Committee aides would not confirm the subpoena or what they want to discuss with the president's eldest son
The Russia probe plunged Washington into turmoil Wednesday as Donald Trump's son reportedly was ordered to testify before a Senate panel and the White House refused to release material on investigations into the president.
A day after the top Republican in Congress called the Russia probe "case closed," Trump's conflict with his Democratic opponents escalated to new heights as a House panel voted to hold the nation's Attorney General Bill Barr in contempt for refusing to turn over key documents.
Following a day of drama that included Trump asserting executive privilege for the first time in his presidency, the Republican-led Senate Intelligence Committee took the surprise step of issuing a subpoena to Donald Trump Jr to testify as part of its investigation into Russian election interference, US media reported.
It was the first known legal summons issued to a member of the president's family to force testimony in the ongoing investigation, and comes after special counsel Robert Mueller declined to accuse Trump's 2016 campaign of criminal conspiracy to collude with the Russians.
Trump Jr, 41, has testified voluntarily in private once to the committee, and was peppered with questions about a June 9, 2016 meeting at Trump Tower in New York that he and other campaign officials had with a Russian lawyer who had offered them dirt on Democratic presidential candidate Hillary Clinton.
Committee aides would not confirm the subpoena or what they want to discuss with the president's eldest son, who currently helps run the Trump Organization.
Citing a person close to Trump Jr, The Wall Street Journal reported he had offered to answer questions in writing from the committee, and planned to fight the subpoena, which demands he testify in person.
The White House has been seeking to shield a large swathe of material -- including redacted portions of Mueller's report -- subpoenaed by lawmakers seeking to exert their oversight responsibility.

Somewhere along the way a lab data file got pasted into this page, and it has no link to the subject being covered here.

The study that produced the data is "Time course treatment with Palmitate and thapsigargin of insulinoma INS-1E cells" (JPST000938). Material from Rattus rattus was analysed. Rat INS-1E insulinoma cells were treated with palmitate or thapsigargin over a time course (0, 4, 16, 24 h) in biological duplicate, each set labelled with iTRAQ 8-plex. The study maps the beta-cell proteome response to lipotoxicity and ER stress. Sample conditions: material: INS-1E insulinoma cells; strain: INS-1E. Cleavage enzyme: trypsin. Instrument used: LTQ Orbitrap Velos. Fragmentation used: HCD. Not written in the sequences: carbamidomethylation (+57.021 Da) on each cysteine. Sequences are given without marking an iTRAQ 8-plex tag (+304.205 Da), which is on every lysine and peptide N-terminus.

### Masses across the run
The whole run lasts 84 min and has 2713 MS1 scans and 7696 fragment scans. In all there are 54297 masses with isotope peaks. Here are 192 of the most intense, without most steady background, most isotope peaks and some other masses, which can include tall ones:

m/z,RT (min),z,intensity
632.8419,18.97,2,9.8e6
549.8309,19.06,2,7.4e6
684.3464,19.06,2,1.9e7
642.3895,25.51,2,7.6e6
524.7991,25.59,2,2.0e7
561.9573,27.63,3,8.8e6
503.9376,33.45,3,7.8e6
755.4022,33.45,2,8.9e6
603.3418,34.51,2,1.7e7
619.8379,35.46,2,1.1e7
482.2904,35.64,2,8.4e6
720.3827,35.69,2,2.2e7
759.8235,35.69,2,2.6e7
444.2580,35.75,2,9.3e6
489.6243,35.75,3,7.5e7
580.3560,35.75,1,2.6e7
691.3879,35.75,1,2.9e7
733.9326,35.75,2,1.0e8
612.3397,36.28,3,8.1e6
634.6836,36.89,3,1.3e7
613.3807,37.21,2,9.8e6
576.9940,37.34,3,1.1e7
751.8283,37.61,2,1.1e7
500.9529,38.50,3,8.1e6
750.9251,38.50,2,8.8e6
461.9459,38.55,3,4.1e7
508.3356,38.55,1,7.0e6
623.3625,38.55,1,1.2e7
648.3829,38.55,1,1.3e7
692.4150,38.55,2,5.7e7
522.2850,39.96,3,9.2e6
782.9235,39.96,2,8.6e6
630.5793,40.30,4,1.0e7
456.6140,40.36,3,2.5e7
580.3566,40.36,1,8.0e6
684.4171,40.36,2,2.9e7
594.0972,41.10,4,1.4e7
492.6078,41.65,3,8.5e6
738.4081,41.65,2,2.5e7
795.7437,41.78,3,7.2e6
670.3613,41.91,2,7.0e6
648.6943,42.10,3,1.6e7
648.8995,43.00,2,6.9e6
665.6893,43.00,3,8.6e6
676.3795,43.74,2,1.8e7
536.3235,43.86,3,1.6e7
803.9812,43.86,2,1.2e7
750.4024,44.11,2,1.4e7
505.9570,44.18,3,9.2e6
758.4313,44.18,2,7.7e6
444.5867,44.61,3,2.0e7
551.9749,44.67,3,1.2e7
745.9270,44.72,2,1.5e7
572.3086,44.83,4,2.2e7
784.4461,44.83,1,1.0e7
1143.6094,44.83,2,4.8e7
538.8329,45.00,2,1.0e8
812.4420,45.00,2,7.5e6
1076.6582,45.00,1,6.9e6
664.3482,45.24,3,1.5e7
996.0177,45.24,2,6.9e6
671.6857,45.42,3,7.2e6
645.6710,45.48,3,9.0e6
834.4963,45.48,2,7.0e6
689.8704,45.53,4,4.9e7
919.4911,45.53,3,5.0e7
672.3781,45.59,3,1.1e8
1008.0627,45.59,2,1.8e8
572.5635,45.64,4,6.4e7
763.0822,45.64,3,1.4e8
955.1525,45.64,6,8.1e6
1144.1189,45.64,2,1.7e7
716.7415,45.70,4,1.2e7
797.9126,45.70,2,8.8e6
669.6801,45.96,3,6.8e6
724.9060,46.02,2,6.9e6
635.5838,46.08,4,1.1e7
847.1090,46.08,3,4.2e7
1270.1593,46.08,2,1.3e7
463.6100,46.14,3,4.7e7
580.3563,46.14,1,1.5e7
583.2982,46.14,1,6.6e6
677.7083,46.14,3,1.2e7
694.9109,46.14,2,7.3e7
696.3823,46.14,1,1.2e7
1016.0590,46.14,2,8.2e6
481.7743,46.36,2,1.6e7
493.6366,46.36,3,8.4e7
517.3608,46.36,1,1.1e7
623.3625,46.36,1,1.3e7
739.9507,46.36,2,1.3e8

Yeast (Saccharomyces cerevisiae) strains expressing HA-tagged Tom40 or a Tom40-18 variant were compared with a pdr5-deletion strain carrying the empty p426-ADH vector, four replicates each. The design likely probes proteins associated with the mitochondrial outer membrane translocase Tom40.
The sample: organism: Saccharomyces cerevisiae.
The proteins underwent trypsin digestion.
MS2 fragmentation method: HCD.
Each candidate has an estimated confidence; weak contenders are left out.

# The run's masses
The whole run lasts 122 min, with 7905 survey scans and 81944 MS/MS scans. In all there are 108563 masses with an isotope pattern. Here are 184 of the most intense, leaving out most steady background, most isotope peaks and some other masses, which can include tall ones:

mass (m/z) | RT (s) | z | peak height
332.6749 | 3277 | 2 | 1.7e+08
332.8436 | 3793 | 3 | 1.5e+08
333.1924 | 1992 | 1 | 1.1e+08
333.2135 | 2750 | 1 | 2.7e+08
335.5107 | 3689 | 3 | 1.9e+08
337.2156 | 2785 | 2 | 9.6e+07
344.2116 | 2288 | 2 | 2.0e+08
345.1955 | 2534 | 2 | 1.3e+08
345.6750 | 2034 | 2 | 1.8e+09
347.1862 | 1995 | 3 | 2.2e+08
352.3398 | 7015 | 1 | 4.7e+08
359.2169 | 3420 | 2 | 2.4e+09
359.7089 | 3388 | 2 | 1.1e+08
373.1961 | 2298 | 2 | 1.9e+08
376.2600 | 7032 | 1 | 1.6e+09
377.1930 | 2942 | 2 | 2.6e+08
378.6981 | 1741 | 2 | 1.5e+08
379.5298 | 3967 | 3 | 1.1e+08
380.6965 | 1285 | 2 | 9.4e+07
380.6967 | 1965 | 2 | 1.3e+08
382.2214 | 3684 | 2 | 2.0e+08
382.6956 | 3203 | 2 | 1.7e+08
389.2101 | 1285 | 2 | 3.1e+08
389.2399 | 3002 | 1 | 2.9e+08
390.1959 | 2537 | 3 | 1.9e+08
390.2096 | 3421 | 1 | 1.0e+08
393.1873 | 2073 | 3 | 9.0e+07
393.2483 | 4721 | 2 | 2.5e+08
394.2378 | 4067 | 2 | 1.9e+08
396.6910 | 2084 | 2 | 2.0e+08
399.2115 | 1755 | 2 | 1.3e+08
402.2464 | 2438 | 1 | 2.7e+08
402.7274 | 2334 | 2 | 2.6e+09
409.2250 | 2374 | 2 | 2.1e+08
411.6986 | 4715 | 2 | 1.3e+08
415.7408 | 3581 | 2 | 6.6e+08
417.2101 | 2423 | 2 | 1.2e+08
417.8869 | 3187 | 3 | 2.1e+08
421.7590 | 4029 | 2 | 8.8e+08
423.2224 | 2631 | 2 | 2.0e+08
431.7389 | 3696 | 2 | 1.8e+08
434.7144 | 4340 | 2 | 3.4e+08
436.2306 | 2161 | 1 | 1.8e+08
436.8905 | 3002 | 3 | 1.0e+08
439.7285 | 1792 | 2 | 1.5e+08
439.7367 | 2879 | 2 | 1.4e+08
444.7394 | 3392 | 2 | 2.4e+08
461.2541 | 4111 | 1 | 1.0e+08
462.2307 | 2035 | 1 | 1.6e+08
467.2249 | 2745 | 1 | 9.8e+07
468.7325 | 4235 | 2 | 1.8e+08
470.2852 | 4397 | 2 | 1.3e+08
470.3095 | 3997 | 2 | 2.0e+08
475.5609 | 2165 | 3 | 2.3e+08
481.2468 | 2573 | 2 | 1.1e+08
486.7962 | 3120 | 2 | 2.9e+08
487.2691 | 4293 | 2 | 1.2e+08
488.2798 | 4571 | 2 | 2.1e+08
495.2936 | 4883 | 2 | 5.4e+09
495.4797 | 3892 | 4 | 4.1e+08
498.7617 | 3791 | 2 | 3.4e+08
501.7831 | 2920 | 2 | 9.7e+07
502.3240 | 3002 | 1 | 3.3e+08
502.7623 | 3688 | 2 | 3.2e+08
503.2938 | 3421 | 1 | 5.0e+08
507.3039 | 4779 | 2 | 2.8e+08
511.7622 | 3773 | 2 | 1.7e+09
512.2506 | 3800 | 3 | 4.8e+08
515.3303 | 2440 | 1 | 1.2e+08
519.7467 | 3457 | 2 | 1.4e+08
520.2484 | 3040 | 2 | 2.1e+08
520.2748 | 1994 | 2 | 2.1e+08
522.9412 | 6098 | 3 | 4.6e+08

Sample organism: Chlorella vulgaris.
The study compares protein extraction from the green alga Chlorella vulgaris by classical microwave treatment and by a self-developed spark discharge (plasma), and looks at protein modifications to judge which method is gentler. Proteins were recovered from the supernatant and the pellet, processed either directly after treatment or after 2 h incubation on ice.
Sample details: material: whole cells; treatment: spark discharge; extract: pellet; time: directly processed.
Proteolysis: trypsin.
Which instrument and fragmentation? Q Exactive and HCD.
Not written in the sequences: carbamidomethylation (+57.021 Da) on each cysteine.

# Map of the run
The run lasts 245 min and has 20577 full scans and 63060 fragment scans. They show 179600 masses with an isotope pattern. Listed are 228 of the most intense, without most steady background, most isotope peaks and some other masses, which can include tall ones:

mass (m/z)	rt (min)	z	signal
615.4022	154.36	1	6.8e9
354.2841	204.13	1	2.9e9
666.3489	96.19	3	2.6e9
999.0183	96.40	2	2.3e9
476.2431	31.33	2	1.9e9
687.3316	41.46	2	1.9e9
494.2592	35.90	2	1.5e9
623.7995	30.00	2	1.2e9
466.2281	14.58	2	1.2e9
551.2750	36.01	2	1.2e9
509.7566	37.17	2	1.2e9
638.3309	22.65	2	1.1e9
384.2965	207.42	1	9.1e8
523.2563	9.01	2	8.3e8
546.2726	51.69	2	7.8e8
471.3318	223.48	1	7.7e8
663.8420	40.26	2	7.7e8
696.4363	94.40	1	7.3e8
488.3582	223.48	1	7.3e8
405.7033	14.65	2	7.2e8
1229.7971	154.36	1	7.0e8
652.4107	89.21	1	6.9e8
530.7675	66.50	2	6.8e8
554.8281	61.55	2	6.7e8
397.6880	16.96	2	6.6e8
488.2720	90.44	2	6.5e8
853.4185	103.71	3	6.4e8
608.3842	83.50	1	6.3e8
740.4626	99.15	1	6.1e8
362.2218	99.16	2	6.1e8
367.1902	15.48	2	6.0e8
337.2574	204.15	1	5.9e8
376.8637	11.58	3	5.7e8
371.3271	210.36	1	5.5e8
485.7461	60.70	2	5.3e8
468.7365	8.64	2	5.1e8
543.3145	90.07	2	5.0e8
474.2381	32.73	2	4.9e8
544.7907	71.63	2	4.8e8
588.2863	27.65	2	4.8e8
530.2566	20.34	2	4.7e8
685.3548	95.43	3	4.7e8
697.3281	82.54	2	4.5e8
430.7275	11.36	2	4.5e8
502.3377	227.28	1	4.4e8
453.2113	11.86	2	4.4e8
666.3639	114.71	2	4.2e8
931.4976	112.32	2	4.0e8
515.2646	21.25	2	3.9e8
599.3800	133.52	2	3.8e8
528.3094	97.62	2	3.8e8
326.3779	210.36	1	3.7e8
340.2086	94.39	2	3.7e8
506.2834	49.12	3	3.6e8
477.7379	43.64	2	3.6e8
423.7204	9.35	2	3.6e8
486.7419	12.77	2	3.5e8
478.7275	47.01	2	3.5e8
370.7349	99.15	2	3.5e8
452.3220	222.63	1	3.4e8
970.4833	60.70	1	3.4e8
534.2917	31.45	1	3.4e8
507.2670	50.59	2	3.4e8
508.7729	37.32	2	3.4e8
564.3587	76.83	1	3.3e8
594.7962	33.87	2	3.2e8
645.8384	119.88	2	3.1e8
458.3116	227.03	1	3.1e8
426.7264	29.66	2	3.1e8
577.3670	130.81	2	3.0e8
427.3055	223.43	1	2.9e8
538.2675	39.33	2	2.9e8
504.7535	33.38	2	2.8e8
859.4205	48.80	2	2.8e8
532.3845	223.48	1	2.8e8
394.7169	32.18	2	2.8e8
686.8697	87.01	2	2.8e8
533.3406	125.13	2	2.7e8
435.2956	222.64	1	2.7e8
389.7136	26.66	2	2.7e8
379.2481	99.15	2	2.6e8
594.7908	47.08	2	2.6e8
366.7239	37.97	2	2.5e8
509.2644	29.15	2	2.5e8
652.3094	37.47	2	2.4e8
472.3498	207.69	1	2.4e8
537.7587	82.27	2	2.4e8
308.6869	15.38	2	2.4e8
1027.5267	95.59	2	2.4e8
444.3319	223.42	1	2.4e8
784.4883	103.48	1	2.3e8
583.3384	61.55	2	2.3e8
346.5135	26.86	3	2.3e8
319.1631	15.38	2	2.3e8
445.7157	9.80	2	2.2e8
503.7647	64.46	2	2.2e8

The rare move to invoke executive privilege came as the House Judiciary Committee took its most substantive step yet against a member of the Trump administration by approving a contempt motion against Barr.
"This was a very grave and momentous step we were forced to take today," committee chairman Jerry Nadler said after the party-line vote.
Nadler said the contempt citation will proceed "rapidly" for a full House vote but did not offer a timeline.
He accused Trump and the White House of stonewalling by preventing America's congressional representatives from conducting oversight of the executive branch.
"It's an attack on the essence of our democracy," Nadler said. "We are now in a constitutional crisis."
The Department of Justice swiftly shot back, branding the contempt vote "inappropriate political theatrics."
Hours earlier, Trump made clear he would assert his executive privilege to keep Mueller's full report under wraps.
"Neither the White House nor Attorney General Barr will comply with Chairman Nadler's unlawful and reckless demands," White House press secretary Sarah Sanders said.
Assistant Attorney General Stephen Boyd stressed that Trump had moved to keep "the entirety of the subpoenaed materials" from the eyes of Congress.
Nadler warned that such action "represents a clear escalation in the Trump administration's blanket defiance of Congress's constitutionally mandated duties."
Democrats have struggled with their battle plan in the wake of the Mueller report.
Some have called for impeachment proceedings against Trump, while others stress the need to refocus on issues affecting everyday Americans ahead of the 2020 election.
Trump claimed the document exonerated him of wrongdoing. On the question of obstruction of justice, the report did not conclude Trump committed a crime, but Mueller wrote that "it also does not exonerate him."
House Speaker Nancy Pelosi, Trump's nemesis in Congress, has refrained from calling for his impeachment.
But on Wednesday she voiced support for the contempt move, and delivered a stinging message about the White House refusal to release the unredacted report.
"Is this what it looks like when you have nothing to hide?" Pelosi tweeted.
For several hours in the tense judiciary hearing, lawmakers traded barbs about Barr's brazen protection of the president and the calculated effort by Democrats to punish him and gain access to key material.
Addressing a rally of supporters in Florida on Wednesday night, Trump defended his attorney general as "great" and said that after Mueller's two-year probe found "nothing," the Democrats were not finished.
"You know it was going to be, like, 'we want the Mueller report.' Now they say, 'Mueller report, no, we want to start all over again.' It is a disgrace."
Barr defied a subpoena to turn over a complete copy of Mueller's report and the underlying evidence, and last week refused to testify before the House Judiciary Committee.
The panel approved the 27-page contempt citation in which Nadler wrote that even the redacted report "offers disturbing evidence and analysis that President Trump engaged in obstruction of justice at the highest levels."